FBI Questions Store Owner's Connection to Rudolph
Posted July 14, 1998 7:00 a.m. EDT
CHEROKEE — It looks like Eric Rudolph is still in western North Carolina. Nearly six months after he disappeared without a trace, the man wanted for the Alabama women's clinic bombing has given authorities their best lead yet.
His fingerprints have been found on a stolen truck that has been recovered near the town of Andrews, North Carolina. Rudolph hadn't been seen since the January bombing-- until now. A man matching Rudolph's description took a pickup truck full of food in the tiny town of Nantahala Lake this weekend. The FBI is confident, it's their man.
WRAL'sMark Robertsis in Cherokee County following the story.
The word Roberts was hearing Wednesday is "closing-in." That's according to the southeast bombing task force. As of first light Wednesday, not a lot of activity was taking place. However, teams were expected to have a busy day combing an area of about 10 square miles in the rugged mountain terrain. Approximately 80 people are said to be involved in the search.
"We now have confirmed what we felt all along, and we think we have the resources that we will find him," said FBI agent Woody Enderson. "We've said all along that we have strong reason to believe that Eric Rudolph was in this area, had not left this area, that he was alive, that he was acting alone. We still believe that."
After six months hiding in the mountains of NC, authorities think a bearded and long-haired Eric Rudolph came out to look for food. Investigators believe Rudolph stole a six month supply of food and a 1977 blue Datsun pickup last week from a local man who may possibly be a friend of Rudolph's.
The truck was found abandoned at a campground near Andrews Monday. Federal investigators believe Rudolph is somewhere in the mountains where there are a lot of caves, caverns and other places to hide.
Jerry Guffey's home backs up to the search area. He and other residents of the area say they know Rudolph and know what he's capable of.
"That's some pretty serious stuff they've accused him of," said Guffey. "He's well-trained. He knows what he's doing. He has to to get away from them like that."
Guffey says he thinks someone is helping Rudolph by getting him food and helping him stay hidden.
Genova Masteller is one of Nordmann's neighbors. She says she doesn't know what to think.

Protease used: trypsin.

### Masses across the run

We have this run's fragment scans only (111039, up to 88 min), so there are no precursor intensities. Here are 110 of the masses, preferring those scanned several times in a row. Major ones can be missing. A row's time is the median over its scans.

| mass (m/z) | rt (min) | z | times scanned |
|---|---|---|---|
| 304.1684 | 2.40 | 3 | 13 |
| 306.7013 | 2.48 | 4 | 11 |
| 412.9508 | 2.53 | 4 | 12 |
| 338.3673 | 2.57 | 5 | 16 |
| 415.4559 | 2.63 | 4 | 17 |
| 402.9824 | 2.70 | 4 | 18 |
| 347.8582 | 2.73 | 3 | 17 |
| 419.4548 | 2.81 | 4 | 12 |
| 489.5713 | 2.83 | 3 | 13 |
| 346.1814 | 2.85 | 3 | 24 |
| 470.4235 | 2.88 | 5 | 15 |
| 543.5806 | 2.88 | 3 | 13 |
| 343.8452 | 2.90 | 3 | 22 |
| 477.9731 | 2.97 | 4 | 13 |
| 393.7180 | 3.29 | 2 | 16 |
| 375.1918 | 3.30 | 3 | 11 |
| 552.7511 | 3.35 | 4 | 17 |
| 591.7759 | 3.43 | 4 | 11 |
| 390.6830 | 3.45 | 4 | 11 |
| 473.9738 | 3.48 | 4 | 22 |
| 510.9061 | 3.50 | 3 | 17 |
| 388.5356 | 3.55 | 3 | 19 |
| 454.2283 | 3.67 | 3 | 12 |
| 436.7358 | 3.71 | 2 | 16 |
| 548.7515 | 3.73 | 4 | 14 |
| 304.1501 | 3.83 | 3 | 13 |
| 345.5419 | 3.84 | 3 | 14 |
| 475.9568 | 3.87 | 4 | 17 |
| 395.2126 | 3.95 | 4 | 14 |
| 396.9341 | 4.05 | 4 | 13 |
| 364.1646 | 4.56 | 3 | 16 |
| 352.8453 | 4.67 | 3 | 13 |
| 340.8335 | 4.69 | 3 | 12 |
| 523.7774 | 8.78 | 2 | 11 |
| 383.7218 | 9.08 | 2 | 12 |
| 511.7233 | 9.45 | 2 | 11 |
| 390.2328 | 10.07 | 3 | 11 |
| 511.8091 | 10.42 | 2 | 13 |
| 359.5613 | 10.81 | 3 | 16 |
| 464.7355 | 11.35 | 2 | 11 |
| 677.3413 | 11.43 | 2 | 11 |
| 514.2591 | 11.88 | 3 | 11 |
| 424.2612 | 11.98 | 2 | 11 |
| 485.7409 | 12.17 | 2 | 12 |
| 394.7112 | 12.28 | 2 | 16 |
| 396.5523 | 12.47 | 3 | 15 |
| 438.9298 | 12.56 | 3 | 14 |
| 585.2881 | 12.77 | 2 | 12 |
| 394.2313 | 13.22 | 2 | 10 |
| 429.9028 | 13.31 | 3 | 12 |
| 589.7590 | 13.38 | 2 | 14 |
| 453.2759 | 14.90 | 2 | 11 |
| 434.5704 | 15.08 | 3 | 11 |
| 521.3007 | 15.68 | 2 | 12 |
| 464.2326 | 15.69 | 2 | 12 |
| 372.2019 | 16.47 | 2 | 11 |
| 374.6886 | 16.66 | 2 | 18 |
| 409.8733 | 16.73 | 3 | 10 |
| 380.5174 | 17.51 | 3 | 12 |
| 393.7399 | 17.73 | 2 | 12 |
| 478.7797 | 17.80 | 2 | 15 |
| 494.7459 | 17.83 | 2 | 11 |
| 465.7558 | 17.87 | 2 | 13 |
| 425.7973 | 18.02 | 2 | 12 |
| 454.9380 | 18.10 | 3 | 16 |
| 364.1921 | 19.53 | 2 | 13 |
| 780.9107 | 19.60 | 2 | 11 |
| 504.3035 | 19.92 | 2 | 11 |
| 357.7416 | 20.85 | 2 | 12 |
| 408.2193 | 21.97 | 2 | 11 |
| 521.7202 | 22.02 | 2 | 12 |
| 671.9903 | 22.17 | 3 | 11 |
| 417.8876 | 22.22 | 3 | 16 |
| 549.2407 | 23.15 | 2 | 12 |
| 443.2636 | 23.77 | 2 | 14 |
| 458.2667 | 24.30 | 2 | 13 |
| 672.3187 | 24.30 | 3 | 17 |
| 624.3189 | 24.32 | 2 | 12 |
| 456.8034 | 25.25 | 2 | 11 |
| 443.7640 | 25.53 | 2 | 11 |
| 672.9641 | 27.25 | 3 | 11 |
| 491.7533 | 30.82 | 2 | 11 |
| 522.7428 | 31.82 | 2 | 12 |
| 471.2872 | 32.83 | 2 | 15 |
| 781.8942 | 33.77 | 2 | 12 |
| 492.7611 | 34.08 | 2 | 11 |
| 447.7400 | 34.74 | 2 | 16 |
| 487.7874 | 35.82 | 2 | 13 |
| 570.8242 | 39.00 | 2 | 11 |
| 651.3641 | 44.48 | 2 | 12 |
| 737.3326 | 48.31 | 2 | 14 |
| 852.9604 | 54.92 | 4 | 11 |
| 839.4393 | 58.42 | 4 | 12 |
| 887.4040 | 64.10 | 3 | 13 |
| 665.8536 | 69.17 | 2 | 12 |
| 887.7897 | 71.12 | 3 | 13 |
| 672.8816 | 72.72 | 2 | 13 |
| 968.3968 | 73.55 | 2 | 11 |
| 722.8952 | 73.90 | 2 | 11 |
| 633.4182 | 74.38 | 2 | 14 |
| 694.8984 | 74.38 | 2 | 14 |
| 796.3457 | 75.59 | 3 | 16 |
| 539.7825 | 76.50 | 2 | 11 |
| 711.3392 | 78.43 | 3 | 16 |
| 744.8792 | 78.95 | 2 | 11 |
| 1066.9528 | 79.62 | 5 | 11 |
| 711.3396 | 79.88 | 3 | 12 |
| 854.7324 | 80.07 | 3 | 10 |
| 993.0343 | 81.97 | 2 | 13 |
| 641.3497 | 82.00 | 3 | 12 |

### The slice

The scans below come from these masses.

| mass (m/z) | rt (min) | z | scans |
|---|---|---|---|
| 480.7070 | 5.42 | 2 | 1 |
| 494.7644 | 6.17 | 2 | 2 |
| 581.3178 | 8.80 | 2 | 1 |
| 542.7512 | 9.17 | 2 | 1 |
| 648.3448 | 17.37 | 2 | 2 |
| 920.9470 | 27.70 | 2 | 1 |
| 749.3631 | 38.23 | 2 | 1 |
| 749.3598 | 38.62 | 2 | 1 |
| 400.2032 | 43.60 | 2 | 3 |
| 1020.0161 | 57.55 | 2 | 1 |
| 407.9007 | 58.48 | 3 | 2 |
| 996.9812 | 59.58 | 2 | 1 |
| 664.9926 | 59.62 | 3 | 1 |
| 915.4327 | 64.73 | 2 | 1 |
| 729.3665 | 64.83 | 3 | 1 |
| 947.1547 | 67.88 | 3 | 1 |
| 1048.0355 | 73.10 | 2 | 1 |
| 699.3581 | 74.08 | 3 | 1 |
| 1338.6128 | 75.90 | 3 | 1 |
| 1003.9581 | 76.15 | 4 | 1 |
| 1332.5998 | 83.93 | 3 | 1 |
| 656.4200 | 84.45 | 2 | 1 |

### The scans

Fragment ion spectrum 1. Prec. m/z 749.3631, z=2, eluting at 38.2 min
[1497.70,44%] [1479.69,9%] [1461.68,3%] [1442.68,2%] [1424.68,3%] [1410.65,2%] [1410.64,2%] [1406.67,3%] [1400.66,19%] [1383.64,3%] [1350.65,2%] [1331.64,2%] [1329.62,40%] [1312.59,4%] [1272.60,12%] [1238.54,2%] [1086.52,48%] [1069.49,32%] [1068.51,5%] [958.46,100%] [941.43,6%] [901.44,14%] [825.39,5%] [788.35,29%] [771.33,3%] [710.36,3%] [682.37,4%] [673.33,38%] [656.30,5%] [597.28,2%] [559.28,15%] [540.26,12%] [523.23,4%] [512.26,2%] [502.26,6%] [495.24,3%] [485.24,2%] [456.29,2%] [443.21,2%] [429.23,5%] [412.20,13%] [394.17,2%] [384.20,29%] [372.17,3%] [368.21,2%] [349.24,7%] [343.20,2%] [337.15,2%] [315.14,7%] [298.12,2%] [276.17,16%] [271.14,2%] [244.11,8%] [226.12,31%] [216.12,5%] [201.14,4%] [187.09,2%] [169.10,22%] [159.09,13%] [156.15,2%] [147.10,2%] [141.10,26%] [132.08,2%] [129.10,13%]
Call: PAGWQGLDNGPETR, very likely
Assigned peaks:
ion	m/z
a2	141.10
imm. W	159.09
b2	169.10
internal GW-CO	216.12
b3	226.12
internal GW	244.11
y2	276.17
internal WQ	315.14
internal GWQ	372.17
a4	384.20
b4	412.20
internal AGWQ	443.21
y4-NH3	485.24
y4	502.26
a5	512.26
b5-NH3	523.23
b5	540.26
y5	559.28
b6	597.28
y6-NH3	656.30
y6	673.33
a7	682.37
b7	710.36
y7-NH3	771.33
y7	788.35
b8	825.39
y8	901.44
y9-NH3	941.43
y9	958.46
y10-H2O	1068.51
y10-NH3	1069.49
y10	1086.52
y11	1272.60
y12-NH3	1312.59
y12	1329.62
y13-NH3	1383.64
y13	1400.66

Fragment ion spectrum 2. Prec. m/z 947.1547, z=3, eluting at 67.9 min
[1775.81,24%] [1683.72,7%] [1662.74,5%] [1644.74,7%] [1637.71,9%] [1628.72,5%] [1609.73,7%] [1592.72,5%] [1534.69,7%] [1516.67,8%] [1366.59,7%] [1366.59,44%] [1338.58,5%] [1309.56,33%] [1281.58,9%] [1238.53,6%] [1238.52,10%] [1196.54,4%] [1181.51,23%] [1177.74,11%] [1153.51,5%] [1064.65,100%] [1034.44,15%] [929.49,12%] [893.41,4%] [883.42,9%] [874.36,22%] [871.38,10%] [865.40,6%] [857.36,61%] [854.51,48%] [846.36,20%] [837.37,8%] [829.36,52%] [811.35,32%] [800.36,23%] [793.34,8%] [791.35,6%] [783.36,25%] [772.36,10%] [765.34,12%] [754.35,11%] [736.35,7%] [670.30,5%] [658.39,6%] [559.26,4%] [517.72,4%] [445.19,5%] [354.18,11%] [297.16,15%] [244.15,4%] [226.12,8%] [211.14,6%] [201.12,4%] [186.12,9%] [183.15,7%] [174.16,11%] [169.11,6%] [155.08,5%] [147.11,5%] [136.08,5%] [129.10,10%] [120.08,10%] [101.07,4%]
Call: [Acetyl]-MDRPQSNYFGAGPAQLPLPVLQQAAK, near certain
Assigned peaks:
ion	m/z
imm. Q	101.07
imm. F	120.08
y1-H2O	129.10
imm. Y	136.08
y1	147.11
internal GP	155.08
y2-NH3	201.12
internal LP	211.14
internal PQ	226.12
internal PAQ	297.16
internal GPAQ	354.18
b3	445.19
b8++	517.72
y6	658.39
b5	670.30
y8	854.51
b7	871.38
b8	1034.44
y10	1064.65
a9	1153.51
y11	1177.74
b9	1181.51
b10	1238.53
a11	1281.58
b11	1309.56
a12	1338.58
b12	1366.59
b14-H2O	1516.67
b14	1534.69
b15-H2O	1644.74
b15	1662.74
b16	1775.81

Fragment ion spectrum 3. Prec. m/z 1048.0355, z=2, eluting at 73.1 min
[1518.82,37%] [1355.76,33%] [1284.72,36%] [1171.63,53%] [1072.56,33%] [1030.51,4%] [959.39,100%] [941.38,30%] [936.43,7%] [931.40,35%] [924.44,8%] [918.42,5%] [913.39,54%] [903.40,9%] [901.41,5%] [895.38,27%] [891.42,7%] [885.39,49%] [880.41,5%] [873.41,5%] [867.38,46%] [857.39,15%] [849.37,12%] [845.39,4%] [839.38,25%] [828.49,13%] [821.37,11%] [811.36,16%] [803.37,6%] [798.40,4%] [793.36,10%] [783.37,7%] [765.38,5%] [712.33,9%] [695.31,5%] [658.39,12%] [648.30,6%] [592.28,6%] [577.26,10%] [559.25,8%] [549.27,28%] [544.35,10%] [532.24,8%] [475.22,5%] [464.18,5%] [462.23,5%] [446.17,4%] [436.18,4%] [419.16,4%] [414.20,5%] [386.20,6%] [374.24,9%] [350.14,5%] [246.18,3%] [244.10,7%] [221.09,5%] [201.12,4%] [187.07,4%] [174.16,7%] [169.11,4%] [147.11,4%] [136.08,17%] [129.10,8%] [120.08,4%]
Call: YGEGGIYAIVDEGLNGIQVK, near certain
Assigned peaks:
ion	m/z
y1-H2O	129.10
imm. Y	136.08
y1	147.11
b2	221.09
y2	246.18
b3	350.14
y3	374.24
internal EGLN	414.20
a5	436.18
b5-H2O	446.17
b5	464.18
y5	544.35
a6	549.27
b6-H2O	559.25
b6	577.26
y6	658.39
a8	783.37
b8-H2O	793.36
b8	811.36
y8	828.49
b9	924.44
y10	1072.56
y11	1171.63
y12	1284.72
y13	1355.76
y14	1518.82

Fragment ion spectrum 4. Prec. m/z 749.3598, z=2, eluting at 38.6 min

"I know he's a quiet man," said Masteller. "He's a good man. He doesn't bother anybody, and that's all I can say about it."
Macon County Sheriff Homer Holbrooks told Roberts that searchers have their work cut out for them in the rough terrain.
"It's bad. It's really bad," said Holbrooks. "If you've never hunted and fished in there, you don't realize how bad it is. There are ivies and laurel that you have to get down and crawl on your belly to get through, and plenty of rocks and stuff like that. It's rough."
Holbrooks added that while he's confident Rudolph will be apprehended, he has no idea when that will be.
One of the big questions surrounding the investigation in Andrews is a man named George Nordmann who owns a health food store. The FBI isn't sure if Nordmann is a friend or a victim of Eric Rudolph. Currently, there is a "gone fishing" sign in Nordmann's store window. It was his truck that was stolen, and investigators are being coy about the part he may have played in this latest turn of events.
The timeline is crucial in the investigation. Nordmann says he first spotted Rudolph on Tuesday, July 7. He says he discovered his truck was missing the following Thursday, but didn't report either until Saturday.
When authorities found the truck this past Tuesday, it contained some gunpowder and other materials, plus a list of materials, that could be used for making a bomb.
The stolen food included many canned items. Officials say the load would have been extremely difficult, if not impossible, for one person to carry off.
A million-dollar bounty on Rudolph's head will likely keep residents' eyes open as well. A nurse maimed in the clinic bombing just wants it all to end.
"Our life has been divided up into so many facets now that he is part of it," says Emily Lyons. "So if we can get him caught and get that part of it taken care of, that's one less thing that we'll have to deal with."
Federal agents also want to question Rudolph about a series of bombings at Atlanta abortion clinics and the deadly bombing at Centennial Olympic Park in 1996. They're asking anyone with any information to come forward. Editor's Note:
Eric Rudolph was first named a suspect in Atlanta clinic bombing in February. A few weeks later, he was also named a suspect in three other bombings in the Atlanta area.
Rudolph may be tied to the Atlanta Olympic Park bombing which occurred in July, 1996. One person died in that blast, and another died of a heart attack.
In January, 1997, a bomb ripped through the Sandy Springs abortion clinic. No one died in that incident. It was one month later when a gay nightclub in Atlanta was bombed. Again, no one died in that explosion.
Investigators say they will release no more information on the search for Rudolph until a 2 p.m. news conference Thursday. andStephanie HawcoandJohn Cox